COSTA DO SAUIPE, Brazil (AP) — Thirty-two teams, a world of possibilities.
The 31 countries that qualified for the 2014 World Cup and host nation Brazil will be hoping for the luck of the draw Friday. That's when their names are plucked from bowls in a globally televised extravaganza to determine where, when and, most important, who they will play in Brazil next June at soccer's showcase tournament.
Will Brazil be paired in a tough opening group that could sink its bid for a sixth World Cup victory, souring the tournament that is costing the nation nearly $11 billion?
Who will triumph if four-time world player of the year Lionel Messi of Argentina is drawn against Cristiano Ronaldo of Portugal, his nemesis in soccer's most intense individual rivalry.
Could defending champion Spain be drawn to play its opening game against the Netherlands? That repeat of the ill-tempered 2010 final would also cause sharp intakes of breath.
With the world title at stake and because of soccer's deep sporting, historical and political rivalries, the transparent bowls holding the teams' names are bound to produce alluring matchups.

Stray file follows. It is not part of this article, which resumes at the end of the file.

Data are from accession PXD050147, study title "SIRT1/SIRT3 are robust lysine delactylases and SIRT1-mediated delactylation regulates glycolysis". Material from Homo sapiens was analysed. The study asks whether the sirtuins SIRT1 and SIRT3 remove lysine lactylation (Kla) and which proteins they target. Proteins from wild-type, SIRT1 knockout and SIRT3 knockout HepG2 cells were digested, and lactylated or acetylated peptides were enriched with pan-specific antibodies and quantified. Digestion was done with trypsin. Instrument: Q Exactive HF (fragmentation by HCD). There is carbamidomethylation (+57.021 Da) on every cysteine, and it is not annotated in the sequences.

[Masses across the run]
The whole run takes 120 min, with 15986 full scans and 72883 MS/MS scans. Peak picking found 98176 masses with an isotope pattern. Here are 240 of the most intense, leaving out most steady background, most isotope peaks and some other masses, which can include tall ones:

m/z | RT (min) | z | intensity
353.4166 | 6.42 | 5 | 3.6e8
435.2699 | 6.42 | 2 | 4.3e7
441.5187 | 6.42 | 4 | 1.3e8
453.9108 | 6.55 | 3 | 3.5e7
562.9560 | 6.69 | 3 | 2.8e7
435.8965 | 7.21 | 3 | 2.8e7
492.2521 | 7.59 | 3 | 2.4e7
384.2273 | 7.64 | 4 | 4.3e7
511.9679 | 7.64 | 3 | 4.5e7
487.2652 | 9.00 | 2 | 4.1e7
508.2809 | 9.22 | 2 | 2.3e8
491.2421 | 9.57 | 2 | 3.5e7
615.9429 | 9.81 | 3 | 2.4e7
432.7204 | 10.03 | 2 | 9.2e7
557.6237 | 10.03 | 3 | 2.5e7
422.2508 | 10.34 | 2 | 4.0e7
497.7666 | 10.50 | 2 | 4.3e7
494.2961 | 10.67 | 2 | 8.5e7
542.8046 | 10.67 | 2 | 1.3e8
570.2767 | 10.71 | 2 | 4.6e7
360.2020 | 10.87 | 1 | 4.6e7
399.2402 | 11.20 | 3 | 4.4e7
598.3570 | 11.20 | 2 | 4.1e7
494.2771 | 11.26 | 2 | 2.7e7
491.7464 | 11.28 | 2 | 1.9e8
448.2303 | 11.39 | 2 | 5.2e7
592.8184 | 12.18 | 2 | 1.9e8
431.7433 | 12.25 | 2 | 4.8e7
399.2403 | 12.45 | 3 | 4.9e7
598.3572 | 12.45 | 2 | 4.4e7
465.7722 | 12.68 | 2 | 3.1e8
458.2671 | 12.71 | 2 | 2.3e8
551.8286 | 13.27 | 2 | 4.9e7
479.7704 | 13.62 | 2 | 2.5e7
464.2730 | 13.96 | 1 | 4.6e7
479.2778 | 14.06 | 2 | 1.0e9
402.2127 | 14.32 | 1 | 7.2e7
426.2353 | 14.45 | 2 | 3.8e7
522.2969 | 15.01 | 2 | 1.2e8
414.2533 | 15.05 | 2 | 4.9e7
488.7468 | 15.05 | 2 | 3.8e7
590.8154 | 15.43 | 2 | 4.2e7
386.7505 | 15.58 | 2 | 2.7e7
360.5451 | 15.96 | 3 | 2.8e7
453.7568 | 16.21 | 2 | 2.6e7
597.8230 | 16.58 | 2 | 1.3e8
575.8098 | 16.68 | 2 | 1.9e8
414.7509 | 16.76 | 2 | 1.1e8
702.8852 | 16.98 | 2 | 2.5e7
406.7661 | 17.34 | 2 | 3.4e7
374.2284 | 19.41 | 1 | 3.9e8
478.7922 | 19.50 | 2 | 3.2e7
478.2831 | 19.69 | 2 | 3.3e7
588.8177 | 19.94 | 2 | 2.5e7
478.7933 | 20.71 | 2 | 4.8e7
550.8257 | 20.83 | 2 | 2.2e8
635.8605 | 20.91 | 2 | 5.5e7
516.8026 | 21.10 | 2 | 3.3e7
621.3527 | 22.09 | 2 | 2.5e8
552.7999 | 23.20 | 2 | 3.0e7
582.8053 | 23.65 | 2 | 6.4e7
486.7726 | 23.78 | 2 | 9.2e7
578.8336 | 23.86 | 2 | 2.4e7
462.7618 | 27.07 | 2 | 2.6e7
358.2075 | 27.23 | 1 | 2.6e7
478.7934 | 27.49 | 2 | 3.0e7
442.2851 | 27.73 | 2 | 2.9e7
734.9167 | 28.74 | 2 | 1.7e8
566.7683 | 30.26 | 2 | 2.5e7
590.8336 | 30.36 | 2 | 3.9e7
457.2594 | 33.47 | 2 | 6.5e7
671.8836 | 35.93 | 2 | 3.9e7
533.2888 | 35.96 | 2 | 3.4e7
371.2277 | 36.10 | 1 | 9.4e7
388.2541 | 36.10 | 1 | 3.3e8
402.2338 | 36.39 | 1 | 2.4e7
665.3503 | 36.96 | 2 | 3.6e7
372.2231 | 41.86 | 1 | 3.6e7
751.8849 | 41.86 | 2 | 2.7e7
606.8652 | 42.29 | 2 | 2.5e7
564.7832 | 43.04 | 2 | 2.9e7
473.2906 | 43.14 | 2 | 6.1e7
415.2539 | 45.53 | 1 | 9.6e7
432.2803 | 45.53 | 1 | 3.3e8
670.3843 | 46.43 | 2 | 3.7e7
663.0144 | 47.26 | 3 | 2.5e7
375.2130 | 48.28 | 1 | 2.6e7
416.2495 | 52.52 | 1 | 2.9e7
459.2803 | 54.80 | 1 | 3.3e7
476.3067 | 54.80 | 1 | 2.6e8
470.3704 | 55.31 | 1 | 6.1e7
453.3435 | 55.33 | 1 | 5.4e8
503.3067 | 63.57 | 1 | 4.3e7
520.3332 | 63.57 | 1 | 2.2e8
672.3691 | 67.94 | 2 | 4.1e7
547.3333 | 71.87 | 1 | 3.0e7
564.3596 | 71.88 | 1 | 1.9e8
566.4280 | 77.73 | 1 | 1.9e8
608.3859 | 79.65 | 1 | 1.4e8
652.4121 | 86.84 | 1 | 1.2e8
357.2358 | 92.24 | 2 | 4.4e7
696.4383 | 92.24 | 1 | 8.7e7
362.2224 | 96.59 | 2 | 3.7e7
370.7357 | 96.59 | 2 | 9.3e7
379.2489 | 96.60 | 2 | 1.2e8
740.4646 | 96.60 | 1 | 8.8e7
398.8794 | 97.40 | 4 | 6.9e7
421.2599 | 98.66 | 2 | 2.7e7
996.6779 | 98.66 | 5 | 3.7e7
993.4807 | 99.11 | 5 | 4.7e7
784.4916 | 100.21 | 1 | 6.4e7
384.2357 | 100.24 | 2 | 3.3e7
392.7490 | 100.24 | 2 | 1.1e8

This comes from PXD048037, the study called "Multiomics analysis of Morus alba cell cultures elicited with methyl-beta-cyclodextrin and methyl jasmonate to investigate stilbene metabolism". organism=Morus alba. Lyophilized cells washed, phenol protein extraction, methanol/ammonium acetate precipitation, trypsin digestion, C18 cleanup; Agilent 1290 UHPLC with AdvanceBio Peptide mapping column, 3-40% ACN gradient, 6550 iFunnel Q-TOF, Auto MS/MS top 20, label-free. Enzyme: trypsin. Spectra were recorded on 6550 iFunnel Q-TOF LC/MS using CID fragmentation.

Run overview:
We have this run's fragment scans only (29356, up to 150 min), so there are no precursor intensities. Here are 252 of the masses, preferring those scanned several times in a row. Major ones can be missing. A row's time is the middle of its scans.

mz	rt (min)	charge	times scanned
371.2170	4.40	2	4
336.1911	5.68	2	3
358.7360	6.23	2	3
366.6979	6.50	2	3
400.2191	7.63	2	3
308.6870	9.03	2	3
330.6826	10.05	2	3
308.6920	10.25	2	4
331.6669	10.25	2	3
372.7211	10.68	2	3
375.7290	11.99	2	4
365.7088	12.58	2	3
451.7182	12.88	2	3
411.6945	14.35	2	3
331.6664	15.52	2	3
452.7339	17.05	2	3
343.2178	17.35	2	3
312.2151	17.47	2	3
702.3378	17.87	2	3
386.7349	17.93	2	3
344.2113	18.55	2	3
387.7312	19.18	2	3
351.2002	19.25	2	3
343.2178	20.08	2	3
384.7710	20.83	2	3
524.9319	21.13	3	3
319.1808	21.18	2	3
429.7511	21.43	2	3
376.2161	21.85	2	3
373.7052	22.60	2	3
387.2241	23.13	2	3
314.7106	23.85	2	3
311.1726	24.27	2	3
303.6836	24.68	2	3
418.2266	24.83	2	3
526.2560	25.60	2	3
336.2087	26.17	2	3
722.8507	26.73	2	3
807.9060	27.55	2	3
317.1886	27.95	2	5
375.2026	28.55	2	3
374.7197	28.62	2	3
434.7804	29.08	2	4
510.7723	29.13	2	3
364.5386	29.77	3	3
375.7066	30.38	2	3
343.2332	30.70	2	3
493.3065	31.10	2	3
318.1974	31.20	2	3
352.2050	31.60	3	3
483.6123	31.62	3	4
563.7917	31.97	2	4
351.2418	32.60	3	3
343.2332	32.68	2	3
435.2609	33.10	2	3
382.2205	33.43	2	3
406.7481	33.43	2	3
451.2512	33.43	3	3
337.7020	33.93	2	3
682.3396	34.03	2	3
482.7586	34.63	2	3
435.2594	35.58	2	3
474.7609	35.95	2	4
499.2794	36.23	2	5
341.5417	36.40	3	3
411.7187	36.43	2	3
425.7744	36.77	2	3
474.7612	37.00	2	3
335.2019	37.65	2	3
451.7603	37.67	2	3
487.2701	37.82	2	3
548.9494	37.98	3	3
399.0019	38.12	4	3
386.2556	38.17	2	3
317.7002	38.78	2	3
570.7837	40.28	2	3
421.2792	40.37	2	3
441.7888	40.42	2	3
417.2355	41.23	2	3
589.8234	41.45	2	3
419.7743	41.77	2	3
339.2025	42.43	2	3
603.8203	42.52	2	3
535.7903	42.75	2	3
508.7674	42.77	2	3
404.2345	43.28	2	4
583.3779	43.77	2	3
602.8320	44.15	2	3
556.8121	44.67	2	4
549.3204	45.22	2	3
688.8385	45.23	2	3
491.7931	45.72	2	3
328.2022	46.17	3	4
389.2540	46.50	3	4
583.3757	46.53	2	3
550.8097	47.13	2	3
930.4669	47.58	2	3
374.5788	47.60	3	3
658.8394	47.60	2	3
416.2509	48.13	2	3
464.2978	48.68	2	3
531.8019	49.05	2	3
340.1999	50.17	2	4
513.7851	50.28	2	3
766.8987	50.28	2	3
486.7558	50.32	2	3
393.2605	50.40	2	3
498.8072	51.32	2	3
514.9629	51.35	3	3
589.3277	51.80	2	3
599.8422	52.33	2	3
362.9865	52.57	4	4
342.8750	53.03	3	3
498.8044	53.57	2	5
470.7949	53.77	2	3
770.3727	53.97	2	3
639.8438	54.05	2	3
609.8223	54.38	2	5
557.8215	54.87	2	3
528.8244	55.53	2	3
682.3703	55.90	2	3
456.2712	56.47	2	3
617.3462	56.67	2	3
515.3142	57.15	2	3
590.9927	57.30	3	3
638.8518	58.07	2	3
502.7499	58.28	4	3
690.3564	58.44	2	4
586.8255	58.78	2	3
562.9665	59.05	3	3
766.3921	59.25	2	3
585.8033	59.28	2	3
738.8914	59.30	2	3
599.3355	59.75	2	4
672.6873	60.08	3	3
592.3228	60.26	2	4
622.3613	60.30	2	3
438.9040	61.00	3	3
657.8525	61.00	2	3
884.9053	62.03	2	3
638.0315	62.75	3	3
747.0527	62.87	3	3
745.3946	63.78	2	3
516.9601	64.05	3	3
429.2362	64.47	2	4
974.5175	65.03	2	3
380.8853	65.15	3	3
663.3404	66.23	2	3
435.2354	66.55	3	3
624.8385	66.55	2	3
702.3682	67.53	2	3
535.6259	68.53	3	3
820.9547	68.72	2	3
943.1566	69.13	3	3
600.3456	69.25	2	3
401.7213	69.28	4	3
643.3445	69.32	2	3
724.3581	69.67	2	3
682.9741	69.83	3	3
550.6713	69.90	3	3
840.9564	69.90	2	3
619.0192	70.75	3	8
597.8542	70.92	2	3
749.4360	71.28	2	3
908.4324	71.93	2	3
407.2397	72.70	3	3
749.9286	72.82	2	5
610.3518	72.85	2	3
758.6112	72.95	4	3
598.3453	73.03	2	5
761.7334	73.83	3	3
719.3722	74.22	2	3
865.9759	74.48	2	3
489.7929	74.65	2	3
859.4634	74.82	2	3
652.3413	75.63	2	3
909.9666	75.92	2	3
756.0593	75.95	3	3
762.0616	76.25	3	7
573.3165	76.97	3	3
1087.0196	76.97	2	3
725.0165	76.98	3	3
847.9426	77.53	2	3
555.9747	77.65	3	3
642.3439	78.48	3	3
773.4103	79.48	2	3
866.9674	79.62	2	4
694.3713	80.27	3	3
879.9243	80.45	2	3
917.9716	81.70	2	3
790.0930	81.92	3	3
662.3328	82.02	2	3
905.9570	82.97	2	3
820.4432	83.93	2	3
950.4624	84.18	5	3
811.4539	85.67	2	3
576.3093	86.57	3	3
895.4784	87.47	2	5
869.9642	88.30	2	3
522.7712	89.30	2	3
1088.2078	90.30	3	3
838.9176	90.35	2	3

Around the world, eyes will be trained on 1998 World Cup winner Zinedine Zidane and other former stars from the eight nations that have won the trophy as they select balls containing slips of paper bearing the teams' names.
The 90-minute ceremony will be televised live to more than 190 countries. Even in the 177 soccer-playing nations and territories that didn't qualify for the monthlong tournament, fans will be hoping for encounters worthy of this showpiece.
Bosnia-Herzegovina will get its first taste of the nervous excitement of a World Cup draw, having qualified as an independent nation two decades after its war that killed more than 100,000 people. Other nations are old hands: Seven have qualified for each of the last seven World Cups — Argentina, Brazil, Germany, Italy, South Korea, Spain and the United States.
Although it likes to consider itself the fun-loving soul of soccer, Brazil will field a team next year that so far is yet to wow with its play as did some of its great squads of the past, with such jewels as Pele. Brazilian fans, like those from all the strongest nations, will pray their team isn't drawn in the toughest group, which is sure to be dubbed the "Group of Death," a label of questionable taste that soccer is fond of.
Brazil will be using the tournament as a window to the world. Keen to show it has more to offer than sandy beaches, samba and soccer, the world's seventh-largest economy has built and renovated 12 stadiums and poured billions more into other public works.